• 15. Cannot Take Advantage of Resources and Technology  Modern technology creates the potential for very high levels of productivity.  High levels of output cannot be reached without elaborate specialization in production and complex webs of exchange extending across both time and space    The more advance the technology, the more complex the transactions, and the higher the transactions costs of utilizing the technology Appropriate institutional structures are needed to reduce transactions costs to manageable levels. Technological or resource constraints often are not the constraints that limit economic growth 15
  • 16. Institutions often Prevent Economic Development  North notes that the problems of "devising a system of law, justice, and defense are the basic underlying sources of civilization."   Technologically, the world is probably easily capable of bringing everyone up to the standard of living enjoyed in North America and Western Europe, or higher, but political forces prevent it. As North emphasizes, the willingness of individual owners to supply specific appropriable assets, essential for economic growth and utilization of advanced technologies, depends on the rules structure, including clear and secure property rights, enforceable contracts, the availability of relatively consistent and impartial dispute resolution 16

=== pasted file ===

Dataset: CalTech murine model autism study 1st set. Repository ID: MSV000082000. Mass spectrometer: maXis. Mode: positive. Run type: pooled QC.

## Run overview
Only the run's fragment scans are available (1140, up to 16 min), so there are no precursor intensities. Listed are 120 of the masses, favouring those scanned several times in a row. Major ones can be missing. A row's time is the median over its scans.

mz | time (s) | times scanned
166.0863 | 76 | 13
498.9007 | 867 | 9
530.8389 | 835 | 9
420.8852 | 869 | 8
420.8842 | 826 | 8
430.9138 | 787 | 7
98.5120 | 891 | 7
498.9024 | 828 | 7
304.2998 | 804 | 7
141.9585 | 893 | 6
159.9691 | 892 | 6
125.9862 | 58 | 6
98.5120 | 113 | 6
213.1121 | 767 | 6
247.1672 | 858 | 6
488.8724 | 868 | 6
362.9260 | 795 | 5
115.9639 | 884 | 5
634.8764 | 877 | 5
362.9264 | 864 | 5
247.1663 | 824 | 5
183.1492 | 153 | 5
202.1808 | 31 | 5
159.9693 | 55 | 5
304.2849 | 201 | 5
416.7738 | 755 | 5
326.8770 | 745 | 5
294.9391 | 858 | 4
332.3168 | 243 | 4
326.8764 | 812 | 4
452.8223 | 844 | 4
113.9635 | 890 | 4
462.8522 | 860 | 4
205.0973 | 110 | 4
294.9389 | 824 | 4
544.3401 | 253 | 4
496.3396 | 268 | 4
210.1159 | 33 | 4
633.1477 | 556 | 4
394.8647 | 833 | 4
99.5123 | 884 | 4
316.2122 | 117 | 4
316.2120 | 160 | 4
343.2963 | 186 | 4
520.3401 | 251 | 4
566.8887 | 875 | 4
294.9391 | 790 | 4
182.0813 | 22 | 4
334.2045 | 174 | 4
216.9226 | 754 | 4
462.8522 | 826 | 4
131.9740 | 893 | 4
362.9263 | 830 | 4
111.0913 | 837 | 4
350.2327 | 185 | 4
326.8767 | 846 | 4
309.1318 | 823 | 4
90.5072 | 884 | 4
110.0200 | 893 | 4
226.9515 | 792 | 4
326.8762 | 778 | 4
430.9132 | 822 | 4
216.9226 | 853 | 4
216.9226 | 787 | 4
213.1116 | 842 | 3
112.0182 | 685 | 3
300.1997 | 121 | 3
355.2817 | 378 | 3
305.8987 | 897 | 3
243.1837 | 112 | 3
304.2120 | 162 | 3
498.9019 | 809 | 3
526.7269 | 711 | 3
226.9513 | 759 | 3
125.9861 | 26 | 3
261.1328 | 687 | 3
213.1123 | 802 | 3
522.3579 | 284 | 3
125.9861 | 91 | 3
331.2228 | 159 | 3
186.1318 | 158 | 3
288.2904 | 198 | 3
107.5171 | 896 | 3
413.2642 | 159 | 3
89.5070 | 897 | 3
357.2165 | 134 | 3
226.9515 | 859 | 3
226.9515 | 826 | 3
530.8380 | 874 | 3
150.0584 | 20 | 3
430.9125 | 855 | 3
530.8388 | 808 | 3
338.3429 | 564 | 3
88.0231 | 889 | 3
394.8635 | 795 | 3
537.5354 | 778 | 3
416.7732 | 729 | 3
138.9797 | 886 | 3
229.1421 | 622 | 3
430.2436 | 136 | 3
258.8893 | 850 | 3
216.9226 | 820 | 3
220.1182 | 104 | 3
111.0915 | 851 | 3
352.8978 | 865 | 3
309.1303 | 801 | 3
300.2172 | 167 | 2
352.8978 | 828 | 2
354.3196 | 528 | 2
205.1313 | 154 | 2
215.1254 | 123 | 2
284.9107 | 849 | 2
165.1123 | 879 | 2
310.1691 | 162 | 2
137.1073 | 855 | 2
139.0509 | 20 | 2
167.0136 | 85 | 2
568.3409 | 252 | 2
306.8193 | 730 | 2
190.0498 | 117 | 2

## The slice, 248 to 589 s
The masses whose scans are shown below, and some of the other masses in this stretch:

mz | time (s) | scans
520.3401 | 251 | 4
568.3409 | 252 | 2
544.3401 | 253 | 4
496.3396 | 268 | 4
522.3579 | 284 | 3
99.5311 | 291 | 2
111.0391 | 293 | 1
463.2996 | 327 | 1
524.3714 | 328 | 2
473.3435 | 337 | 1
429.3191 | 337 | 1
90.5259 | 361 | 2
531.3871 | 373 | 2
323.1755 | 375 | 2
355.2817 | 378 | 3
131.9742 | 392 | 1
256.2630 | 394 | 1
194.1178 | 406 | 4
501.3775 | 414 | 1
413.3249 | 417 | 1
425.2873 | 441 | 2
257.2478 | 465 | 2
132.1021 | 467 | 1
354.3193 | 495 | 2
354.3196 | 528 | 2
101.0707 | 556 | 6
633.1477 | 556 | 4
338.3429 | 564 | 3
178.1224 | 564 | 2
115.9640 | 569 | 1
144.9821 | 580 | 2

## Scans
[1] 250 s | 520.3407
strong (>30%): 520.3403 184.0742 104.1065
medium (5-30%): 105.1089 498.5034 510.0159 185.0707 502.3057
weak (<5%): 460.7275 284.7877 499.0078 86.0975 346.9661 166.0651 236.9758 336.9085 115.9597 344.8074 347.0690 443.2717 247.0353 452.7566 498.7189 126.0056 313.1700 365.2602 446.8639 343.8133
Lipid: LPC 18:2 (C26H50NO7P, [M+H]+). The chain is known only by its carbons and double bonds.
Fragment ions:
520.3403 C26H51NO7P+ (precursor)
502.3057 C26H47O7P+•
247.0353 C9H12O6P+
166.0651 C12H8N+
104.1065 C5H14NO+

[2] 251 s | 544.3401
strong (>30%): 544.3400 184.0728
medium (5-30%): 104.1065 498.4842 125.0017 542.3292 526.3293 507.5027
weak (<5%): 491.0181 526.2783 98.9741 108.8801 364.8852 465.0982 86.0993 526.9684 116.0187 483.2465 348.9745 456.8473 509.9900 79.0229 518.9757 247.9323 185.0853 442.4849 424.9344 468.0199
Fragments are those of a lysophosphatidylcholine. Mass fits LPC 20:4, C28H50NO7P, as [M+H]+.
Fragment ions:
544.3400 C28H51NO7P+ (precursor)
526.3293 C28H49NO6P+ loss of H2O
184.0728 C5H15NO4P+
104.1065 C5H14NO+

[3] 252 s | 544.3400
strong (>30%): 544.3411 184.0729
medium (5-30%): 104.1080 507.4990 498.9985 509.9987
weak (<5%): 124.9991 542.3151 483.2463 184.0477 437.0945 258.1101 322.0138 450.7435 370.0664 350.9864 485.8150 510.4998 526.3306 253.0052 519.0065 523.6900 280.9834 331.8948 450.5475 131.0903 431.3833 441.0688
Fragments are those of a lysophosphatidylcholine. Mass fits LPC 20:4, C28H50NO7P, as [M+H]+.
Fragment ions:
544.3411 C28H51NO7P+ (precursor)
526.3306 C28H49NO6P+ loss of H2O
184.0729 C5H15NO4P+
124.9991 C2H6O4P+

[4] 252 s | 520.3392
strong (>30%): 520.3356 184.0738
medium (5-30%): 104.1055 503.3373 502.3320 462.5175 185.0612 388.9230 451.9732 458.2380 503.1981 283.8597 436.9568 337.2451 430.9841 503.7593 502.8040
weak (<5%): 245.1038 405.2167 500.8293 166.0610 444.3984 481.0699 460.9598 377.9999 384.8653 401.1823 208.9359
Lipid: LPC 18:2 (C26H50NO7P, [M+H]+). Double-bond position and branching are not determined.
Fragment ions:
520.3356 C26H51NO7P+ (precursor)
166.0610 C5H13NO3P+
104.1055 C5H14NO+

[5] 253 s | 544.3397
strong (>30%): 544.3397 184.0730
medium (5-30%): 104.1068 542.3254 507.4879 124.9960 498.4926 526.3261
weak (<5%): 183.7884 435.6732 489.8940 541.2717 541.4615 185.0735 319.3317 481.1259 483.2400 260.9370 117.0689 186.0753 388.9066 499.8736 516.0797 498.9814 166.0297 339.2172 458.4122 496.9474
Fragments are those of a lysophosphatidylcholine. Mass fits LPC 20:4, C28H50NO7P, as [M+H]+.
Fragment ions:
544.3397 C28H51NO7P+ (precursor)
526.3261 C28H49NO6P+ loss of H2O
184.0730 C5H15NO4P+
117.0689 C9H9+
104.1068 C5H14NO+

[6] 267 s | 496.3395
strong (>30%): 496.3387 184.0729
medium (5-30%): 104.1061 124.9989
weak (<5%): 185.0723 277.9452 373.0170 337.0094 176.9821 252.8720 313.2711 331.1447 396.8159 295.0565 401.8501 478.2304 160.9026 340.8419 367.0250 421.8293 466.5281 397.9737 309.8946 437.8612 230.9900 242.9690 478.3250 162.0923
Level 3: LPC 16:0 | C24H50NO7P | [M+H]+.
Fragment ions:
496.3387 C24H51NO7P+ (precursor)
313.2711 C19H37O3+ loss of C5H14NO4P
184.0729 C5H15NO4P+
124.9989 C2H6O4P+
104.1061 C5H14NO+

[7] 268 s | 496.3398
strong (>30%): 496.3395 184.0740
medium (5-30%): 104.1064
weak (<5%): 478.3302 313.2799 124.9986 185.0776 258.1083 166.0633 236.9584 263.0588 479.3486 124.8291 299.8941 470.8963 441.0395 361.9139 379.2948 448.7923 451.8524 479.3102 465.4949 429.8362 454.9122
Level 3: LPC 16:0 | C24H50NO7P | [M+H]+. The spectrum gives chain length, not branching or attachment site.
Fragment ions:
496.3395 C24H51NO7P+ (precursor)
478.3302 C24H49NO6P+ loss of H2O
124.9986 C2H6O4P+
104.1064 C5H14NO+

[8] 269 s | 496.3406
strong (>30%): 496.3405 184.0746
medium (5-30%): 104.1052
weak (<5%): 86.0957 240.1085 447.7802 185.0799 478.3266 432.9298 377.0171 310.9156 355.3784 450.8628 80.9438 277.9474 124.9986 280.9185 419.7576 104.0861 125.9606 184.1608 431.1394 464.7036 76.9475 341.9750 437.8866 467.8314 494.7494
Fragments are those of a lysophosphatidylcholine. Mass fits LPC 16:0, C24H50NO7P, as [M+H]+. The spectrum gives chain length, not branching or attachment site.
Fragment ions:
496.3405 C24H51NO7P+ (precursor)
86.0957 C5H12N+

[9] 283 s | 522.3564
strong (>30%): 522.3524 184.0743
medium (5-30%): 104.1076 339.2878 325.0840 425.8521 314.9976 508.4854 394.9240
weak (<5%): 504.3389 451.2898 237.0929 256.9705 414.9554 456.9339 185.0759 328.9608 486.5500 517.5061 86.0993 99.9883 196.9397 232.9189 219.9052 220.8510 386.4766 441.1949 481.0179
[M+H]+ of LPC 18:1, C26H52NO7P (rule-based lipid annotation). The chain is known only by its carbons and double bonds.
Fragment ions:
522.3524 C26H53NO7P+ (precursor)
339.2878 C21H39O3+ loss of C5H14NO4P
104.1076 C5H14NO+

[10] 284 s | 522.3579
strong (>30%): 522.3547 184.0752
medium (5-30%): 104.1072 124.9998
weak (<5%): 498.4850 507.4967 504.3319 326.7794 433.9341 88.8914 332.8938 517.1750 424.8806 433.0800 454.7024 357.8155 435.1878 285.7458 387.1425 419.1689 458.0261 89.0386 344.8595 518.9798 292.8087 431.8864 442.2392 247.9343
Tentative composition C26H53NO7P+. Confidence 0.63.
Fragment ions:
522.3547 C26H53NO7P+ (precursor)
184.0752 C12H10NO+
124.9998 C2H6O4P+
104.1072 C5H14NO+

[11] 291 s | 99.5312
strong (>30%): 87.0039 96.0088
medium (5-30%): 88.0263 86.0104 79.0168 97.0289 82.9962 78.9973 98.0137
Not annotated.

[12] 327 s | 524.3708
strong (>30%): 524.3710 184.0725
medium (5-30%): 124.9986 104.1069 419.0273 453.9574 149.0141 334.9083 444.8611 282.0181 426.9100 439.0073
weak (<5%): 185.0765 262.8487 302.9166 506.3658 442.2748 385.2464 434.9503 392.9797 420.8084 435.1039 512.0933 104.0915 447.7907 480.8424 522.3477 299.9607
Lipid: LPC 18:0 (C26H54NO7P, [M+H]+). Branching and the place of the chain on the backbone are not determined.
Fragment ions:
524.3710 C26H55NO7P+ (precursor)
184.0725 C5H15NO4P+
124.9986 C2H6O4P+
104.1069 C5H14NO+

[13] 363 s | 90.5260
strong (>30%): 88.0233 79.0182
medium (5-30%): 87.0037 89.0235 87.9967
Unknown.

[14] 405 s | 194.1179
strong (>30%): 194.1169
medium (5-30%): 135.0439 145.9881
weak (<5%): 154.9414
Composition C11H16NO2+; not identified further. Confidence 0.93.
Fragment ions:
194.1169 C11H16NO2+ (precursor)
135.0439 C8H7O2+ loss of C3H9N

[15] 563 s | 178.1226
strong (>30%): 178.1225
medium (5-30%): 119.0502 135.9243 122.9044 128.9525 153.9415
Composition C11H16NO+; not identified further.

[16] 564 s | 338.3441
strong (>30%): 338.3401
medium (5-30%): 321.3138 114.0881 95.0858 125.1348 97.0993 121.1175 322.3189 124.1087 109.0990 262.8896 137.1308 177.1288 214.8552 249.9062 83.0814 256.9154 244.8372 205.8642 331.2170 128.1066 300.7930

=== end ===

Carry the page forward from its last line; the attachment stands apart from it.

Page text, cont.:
• 17. “Failure of Organization”  Overwhelming evidence that governments typically do not supply institutional structures that are appropriate for placing their economies close to the TPF  Many cases of relative and absolute economic decline can be explained only by what North calls failures of organization  Institutional structure of the U.S. economy is probably closer to our TPF frontier than most, but Congress, the BIA, and tribal governments have developed institutional structures for most Indian reservations that are much more like those that failed in Eastern Europe than those that work in U.S. 17